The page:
Why brands are crowdsourcing ideas from their customers

7 Aug 2018

The idea of business decisions being dictated solely within stuffy boardrooms is fast becoming an outdated one, with more and more high-profile brands crowdsourcing ideas directly from their customers before making important strategic changes to their business.


US beauty brand Glossier has done this by directly communicating with its Instagram followers and utilising their opinion in order to inform new product launches. It did this back in 2015 by asking its customers via social media what they believe constitutes as the ingredients for their dream face wash – and then used the best answers to inform several of their new ranges. UK challenger bank Monzo, meanwhile, has gone as far as posting its product roadmap on Twitter, allowing followers to vote on what the business should prioritise over the coming years.


Perhaps one of the best examples of crowdsourcing directly benefiting a brand has been food chain Pret A Manger. Back in August 2015, its CEO Clive Schlee put up a poll on its blog asking customers whether they would be open to a veggie-only Pret store. After customers voted overwhelmingly in favour of this new store, Pret launched a site in London that only sold plant-based food. It proved to be a huge success in sales, and Pret is now planning to launch several other veggie sites. This proves that letting customers dictate your business strategy can sometimes be a wise move.

The reality is boardrooms can get lost in the numbers and develop a blinkered view of their business, losing touch of what customers are actually looking for. Crowdsourcing is a great way of finding out exactly what it is that your customers desire. It also can have an immeasurable impact on customer loyalty, making your customers feel like they have a real say in your business and are brand advocates rather than just mindless consumers.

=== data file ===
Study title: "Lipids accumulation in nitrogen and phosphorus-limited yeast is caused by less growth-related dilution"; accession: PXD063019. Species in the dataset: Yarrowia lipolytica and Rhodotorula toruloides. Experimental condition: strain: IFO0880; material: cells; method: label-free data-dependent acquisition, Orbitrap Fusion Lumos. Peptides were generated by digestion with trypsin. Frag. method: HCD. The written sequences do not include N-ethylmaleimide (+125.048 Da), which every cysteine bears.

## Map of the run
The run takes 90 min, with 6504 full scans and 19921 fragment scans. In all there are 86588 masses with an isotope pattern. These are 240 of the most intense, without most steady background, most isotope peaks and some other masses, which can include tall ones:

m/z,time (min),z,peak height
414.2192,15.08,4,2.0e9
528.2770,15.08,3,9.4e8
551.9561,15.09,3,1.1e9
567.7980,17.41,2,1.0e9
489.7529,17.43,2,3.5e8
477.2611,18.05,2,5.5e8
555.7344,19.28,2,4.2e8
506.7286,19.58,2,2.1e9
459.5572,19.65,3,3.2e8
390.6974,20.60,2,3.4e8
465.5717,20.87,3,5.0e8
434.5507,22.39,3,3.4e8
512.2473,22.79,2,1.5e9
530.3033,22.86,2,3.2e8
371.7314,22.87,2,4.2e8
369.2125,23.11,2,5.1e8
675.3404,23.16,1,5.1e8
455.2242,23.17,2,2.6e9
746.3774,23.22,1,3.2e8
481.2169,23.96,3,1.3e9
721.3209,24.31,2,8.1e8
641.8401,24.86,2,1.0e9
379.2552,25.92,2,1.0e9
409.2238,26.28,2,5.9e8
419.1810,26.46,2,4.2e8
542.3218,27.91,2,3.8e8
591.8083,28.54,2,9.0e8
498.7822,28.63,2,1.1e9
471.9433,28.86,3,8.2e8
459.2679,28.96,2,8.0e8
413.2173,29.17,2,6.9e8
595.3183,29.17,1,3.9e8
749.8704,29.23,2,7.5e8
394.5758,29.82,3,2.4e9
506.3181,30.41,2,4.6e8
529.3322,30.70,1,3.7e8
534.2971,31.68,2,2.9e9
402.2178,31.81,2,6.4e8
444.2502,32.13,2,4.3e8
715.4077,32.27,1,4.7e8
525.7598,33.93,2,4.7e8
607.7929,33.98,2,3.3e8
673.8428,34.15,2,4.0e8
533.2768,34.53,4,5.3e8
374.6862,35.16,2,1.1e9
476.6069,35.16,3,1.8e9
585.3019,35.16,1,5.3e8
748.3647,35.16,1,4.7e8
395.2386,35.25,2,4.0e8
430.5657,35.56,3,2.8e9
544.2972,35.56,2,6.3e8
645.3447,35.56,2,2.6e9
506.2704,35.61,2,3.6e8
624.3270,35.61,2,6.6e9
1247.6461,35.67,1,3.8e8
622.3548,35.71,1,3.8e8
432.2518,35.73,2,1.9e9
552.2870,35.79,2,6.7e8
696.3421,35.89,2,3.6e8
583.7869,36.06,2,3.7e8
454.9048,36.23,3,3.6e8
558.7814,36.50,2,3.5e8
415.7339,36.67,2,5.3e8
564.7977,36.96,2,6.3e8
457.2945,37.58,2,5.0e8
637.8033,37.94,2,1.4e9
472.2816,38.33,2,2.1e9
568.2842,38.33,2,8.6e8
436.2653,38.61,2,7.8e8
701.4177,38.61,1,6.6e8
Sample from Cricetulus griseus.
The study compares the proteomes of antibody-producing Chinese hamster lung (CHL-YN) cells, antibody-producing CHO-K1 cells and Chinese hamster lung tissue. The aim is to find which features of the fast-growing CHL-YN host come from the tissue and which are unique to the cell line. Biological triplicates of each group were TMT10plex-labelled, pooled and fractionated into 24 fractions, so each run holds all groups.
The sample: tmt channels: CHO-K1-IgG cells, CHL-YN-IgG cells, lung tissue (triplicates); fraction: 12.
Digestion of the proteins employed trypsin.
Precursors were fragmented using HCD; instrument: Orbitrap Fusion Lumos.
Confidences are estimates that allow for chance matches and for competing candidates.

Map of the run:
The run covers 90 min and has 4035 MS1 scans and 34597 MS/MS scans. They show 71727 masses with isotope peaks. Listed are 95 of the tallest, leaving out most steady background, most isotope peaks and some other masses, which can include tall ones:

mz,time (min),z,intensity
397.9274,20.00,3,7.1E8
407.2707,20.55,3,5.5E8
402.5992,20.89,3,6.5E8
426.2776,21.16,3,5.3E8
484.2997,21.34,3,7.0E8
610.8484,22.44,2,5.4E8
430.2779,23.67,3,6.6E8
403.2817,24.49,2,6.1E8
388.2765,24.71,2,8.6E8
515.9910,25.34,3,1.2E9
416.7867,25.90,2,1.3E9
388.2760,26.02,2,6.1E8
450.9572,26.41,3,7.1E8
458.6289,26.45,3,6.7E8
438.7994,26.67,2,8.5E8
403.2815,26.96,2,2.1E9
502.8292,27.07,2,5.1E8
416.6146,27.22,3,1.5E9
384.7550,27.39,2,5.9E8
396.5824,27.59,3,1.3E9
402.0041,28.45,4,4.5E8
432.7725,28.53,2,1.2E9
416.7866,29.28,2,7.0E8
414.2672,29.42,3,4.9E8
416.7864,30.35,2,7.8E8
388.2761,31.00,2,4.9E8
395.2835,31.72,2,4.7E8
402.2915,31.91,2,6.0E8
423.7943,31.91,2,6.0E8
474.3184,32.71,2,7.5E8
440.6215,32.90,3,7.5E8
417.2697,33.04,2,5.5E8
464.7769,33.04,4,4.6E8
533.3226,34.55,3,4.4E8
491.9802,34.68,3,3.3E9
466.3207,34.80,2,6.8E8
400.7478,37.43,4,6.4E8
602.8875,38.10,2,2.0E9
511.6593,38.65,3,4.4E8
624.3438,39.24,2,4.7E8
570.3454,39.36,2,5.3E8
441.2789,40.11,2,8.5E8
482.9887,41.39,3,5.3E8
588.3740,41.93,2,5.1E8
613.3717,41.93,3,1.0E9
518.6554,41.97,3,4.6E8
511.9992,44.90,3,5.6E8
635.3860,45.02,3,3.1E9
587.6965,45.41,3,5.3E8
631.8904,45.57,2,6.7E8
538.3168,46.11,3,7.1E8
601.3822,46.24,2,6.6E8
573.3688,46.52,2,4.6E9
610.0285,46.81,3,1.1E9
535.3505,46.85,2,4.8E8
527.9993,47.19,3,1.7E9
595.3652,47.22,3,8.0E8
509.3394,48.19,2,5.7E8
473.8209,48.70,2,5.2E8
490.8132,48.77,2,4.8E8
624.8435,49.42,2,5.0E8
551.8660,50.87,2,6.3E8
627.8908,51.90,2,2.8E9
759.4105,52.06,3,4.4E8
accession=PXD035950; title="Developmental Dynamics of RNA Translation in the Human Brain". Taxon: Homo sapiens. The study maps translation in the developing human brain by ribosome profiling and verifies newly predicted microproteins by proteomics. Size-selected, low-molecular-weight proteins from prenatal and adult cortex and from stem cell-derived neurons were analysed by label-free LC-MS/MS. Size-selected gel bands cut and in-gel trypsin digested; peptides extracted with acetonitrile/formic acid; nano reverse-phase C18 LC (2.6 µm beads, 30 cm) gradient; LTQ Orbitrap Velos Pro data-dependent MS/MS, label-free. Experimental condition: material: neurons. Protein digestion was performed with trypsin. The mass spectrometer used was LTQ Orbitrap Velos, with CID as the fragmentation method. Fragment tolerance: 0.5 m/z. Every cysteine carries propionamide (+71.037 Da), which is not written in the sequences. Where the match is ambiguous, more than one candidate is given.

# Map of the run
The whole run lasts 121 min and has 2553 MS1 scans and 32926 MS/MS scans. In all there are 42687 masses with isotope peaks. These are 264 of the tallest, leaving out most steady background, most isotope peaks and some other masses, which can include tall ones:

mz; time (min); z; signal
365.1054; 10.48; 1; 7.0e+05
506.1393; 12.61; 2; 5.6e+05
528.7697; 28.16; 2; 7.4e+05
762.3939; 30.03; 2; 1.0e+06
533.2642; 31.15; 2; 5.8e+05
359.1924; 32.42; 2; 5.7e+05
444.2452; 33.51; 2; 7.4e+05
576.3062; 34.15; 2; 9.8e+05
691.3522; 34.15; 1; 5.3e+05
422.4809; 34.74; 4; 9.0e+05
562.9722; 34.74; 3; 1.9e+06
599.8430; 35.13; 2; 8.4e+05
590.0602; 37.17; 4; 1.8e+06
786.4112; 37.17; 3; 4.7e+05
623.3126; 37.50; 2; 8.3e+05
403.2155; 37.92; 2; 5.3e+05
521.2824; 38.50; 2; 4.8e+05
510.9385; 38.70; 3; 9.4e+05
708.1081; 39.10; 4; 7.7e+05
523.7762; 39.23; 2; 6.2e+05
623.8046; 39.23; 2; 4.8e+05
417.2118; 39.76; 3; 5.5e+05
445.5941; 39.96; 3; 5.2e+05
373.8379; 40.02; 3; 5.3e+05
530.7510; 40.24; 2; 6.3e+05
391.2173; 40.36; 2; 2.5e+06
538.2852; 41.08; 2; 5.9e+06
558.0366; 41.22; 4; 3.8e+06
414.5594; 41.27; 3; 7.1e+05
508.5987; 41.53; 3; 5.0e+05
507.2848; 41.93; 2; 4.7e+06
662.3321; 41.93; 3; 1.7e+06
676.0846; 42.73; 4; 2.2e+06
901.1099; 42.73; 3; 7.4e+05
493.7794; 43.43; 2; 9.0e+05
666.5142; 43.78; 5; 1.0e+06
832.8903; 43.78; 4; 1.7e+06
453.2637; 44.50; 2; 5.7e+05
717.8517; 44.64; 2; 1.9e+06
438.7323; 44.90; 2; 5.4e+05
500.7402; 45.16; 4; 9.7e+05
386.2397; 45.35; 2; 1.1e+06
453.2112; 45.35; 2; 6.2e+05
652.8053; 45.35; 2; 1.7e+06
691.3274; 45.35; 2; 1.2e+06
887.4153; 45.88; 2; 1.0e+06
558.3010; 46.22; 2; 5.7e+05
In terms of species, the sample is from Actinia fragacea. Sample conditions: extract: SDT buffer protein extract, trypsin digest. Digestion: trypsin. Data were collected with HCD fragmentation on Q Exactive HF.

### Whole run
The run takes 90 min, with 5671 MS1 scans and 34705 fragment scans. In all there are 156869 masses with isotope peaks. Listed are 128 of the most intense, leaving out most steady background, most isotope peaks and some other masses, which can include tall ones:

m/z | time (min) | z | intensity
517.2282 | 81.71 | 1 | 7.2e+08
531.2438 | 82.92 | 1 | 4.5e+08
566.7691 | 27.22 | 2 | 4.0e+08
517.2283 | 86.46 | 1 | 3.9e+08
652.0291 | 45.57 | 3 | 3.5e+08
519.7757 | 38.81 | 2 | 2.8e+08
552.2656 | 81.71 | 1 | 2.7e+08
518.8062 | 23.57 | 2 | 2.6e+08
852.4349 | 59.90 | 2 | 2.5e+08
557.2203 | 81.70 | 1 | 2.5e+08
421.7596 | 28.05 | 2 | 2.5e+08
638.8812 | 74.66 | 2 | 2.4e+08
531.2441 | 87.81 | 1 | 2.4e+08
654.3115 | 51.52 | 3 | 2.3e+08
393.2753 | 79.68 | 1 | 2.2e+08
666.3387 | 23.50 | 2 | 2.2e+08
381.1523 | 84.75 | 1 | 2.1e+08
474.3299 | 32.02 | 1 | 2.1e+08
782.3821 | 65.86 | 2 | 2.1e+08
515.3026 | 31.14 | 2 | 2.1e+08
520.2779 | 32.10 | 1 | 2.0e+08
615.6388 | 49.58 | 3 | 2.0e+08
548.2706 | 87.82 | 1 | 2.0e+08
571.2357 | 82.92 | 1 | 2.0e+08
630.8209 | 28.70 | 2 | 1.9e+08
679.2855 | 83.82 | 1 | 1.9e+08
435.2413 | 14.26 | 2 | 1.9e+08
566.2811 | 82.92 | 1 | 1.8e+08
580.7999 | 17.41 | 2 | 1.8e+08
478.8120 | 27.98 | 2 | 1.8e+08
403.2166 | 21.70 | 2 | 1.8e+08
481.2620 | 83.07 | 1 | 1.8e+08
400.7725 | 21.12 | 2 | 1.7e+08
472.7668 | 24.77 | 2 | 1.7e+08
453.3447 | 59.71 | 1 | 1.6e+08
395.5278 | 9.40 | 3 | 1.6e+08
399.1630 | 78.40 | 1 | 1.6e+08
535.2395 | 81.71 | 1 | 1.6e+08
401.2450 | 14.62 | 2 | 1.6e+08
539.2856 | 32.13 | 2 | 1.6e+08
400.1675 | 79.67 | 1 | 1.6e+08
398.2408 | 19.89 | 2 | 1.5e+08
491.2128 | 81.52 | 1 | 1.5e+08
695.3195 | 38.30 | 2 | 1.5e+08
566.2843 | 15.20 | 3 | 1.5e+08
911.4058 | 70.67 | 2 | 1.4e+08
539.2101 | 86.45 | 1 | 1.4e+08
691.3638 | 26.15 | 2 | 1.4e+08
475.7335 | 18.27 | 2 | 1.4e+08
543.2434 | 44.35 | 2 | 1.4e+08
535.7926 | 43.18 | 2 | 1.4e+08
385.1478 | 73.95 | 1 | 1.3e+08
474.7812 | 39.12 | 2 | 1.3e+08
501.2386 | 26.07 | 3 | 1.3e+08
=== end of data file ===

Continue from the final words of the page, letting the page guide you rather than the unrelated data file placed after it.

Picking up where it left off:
“A lot of brands will ask for opinions even when they’ve already made up their mind. It’s just lazy. If customers are good enough to give you their time, you need to listen,” Pret’s former marketing director Mark Palmer says in an interview with Marketing Week back in 2016. “Marketers find it hard to listen and they usually have their minds already made up, which is a mistake – if customers want to be part of you brand, you need to take them seriously.”

Veggie Pret

Palmer’s comments show why so many big businesses are turning to crowdsourcing. In essence, it’s a bold move that boosts loyalty while utilising frontline knowledge from the people who know your business the best – the regulars. It can also play a crucial role in helping start-up businesses, too, with crowdsourcing for investment being a game changer. This is something shown by upcoming video game Shenmue 3, a modern sequel to a cult series of old Sega Dreamcast games that is only being released after its developer crowdsourced investment from thousands of fans. When Shenmue 3 eventually comes out, this will create a more passionate user base and loyal following, and they’ll feel like they actually own a slice of the adventure.

But that’s not to say crowdsourcing doesn’t come without risk. When the National Environment Research Council ran a poll asking the public to help name its new polar research vessel, the winning name was infamously Boaty McBoatFace. This suggestion, which sent the competition viral, received 124,109 votes. This got the vote four times more than RRS Poppy-Mai – named after a 16-month-old girl with incurable cancer – which came in second place. This campaign served as proof that you should never put your business in a situation where customers decide your final outcome. You need to stay in control of your brand, and only utilise ideas from customers rather than giving them the final say on critical decisions.

Boaty McBoatFace

In order to follow in the footsteps of brands that have successfully crowdsourced ideas, you should look at process as a piece of customer curation, according to Glossier’s CEO, Emily Weiss. In an interview with Harper’s Bazaar, she explained: "Every product that we launch is a new chapter of what we're curating together with our customers. Part of the reason we've chosen to be a direct-to-consumer brand is so we can offer women a really excellent end-to-end experience and journey. We’re able to be very close to our customer and get her feedback on what we should make next and what she wants out of a beauty company. And she feels closer to our business.” When it’s put like that, it sounds like a win, win situation, but just make sure you think it through or you might have another Boaty McBoatFace on your hands.